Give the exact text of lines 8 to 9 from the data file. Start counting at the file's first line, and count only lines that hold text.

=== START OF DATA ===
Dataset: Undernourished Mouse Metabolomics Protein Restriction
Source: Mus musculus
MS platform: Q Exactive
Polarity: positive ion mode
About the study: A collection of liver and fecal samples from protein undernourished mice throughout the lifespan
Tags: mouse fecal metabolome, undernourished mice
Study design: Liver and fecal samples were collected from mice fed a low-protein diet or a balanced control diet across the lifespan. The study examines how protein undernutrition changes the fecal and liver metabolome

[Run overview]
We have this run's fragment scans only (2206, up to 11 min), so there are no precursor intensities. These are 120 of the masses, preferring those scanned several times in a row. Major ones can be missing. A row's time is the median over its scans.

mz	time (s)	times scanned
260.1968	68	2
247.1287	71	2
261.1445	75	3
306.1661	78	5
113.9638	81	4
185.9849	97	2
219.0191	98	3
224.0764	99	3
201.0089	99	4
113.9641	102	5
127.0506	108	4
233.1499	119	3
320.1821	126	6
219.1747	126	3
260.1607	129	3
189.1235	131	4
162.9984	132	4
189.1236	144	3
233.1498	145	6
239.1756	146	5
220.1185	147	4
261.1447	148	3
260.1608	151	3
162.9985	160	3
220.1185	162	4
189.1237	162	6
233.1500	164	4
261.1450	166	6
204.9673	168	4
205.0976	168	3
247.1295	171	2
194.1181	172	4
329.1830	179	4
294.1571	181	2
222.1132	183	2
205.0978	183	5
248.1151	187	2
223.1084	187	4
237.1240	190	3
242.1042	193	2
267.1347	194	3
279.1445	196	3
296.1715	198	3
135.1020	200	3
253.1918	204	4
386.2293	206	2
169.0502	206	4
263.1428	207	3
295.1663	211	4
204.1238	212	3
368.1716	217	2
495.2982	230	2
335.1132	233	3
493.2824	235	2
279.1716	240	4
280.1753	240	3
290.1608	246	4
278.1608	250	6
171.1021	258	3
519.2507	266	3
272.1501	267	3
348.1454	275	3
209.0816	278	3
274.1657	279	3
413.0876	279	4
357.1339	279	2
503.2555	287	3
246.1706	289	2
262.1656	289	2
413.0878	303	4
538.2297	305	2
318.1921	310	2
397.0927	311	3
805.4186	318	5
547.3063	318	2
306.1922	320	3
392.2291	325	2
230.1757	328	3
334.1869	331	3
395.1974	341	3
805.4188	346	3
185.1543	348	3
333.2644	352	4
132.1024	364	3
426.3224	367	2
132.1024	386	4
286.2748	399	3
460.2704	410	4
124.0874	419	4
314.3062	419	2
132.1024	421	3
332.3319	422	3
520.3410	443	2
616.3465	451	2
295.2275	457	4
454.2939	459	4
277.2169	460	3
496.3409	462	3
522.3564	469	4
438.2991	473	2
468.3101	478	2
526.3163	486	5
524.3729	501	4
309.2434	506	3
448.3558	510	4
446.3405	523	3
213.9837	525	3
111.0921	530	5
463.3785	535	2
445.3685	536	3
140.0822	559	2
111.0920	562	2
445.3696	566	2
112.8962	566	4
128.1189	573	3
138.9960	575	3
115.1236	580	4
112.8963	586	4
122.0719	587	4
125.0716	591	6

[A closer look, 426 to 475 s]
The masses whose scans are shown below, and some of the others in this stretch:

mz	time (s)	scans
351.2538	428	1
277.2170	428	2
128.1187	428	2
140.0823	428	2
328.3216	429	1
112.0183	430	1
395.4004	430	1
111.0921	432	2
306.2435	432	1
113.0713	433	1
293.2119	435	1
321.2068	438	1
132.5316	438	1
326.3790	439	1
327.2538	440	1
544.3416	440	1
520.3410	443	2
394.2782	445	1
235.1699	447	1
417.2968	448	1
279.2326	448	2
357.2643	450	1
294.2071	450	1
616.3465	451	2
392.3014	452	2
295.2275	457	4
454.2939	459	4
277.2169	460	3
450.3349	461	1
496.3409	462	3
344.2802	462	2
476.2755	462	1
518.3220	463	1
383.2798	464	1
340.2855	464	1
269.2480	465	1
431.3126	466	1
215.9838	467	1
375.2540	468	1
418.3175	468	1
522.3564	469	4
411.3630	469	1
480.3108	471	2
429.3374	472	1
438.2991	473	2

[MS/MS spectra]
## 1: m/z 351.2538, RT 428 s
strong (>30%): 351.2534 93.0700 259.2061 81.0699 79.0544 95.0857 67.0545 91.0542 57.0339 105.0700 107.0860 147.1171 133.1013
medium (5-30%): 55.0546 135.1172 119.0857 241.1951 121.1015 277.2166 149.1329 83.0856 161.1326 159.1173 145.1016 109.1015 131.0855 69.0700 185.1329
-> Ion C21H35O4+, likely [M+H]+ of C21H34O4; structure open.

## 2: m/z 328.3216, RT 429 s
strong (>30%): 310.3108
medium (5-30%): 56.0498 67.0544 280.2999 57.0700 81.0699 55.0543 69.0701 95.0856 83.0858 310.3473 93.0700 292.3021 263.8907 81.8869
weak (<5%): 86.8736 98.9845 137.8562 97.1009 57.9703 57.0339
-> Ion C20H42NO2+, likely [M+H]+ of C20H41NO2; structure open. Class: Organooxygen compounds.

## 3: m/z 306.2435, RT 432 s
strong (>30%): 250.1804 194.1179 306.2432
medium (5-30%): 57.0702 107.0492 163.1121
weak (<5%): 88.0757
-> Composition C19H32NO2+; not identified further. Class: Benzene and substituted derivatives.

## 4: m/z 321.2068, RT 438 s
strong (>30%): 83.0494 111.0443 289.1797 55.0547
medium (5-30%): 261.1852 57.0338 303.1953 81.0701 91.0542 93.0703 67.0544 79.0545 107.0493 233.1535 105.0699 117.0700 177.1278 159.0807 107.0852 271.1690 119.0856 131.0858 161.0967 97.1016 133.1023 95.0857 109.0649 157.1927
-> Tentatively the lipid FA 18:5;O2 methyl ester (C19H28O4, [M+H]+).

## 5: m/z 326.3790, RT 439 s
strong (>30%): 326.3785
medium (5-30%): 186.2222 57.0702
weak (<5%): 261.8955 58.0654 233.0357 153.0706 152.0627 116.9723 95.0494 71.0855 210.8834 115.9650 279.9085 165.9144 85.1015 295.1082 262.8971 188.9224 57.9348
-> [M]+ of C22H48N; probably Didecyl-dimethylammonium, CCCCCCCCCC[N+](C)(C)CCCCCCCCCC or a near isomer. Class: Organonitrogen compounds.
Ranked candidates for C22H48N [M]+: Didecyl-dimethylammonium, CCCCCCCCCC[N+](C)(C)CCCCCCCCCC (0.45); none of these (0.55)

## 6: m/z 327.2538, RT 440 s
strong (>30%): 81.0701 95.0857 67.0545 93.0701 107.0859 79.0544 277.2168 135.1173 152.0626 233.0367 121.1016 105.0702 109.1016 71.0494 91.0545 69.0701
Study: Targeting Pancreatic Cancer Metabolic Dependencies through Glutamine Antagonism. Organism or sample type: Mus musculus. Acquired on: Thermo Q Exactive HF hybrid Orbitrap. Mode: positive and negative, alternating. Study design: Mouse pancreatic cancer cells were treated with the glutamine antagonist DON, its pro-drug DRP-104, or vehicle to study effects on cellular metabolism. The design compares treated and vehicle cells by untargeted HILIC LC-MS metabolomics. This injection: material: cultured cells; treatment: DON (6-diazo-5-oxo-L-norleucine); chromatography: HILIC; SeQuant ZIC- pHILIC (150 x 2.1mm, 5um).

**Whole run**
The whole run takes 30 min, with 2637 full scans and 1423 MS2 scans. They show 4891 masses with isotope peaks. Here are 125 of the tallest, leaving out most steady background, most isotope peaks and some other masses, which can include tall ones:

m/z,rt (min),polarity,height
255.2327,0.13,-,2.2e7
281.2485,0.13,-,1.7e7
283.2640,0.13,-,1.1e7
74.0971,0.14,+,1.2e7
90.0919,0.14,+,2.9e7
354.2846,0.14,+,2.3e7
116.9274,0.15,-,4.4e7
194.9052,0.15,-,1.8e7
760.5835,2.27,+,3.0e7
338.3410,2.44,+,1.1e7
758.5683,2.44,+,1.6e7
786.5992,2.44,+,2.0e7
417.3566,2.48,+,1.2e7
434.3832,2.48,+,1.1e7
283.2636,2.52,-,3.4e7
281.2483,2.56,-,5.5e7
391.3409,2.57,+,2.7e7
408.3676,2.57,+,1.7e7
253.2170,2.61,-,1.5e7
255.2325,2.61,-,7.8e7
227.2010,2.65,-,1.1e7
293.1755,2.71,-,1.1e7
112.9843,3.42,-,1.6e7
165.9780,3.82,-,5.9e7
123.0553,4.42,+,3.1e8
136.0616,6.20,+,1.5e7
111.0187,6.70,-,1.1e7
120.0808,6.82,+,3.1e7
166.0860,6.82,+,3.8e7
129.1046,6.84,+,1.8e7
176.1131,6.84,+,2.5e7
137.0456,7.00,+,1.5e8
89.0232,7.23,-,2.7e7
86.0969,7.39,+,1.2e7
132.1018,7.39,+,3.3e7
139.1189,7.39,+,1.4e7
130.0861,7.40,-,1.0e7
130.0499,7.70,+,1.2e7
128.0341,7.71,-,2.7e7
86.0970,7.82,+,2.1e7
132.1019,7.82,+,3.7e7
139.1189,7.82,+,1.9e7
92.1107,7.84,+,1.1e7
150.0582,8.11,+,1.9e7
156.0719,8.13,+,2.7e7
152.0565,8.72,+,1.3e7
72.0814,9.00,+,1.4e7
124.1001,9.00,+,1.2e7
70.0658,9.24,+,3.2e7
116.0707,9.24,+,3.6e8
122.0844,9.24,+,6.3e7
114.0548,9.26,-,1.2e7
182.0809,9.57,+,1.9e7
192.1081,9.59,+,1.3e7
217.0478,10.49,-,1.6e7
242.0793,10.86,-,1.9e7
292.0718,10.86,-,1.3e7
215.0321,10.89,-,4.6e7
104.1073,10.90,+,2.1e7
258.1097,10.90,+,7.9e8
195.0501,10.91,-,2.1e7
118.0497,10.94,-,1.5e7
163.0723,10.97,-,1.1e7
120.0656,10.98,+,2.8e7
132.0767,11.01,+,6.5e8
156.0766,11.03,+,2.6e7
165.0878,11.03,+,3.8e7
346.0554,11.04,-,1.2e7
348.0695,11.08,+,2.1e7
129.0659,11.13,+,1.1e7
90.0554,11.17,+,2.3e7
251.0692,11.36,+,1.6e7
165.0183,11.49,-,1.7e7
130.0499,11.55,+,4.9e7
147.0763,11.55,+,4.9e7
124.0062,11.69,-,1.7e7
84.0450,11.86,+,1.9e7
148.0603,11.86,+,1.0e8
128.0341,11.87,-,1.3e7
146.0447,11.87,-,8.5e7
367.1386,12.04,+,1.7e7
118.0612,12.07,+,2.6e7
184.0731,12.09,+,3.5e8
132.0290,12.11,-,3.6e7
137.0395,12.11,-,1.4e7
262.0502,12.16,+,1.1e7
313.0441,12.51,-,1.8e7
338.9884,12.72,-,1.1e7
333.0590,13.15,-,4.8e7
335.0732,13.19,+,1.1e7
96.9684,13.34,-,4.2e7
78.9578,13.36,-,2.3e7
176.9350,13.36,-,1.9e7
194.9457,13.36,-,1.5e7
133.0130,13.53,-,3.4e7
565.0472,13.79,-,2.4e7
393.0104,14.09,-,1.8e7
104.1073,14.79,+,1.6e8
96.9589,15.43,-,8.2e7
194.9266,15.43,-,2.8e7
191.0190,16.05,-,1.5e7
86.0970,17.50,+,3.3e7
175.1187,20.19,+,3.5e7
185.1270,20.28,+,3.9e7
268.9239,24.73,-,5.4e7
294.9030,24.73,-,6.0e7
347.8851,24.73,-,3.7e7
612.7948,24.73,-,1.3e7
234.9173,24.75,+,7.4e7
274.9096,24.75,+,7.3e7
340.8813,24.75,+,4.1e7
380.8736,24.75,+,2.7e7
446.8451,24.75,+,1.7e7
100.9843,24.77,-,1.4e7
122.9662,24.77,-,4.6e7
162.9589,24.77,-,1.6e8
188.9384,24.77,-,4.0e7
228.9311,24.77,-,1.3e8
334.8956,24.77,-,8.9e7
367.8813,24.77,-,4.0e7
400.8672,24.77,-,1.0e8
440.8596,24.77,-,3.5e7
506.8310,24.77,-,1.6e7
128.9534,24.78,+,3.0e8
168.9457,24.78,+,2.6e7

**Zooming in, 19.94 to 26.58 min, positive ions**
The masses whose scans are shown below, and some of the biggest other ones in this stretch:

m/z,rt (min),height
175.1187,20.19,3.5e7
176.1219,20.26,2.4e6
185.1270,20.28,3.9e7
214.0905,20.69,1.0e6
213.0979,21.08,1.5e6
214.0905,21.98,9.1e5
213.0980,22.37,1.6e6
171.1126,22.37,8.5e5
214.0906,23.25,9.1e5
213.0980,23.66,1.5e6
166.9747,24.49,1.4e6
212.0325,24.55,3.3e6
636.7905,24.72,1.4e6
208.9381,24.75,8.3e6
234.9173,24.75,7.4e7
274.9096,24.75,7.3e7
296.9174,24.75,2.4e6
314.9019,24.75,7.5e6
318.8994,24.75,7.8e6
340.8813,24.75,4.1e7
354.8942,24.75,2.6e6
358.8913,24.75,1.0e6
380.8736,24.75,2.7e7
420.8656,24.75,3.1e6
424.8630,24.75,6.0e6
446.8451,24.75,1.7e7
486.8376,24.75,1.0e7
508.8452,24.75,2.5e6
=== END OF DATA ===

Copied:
[Run overview]
We have this run's fragment scans only (2206, up to 11 min), so there are no precursor intensities. These are 120 of the masses, preferring those scanned several times in a row. Major ones can be missing. A row's time is the median over its scans.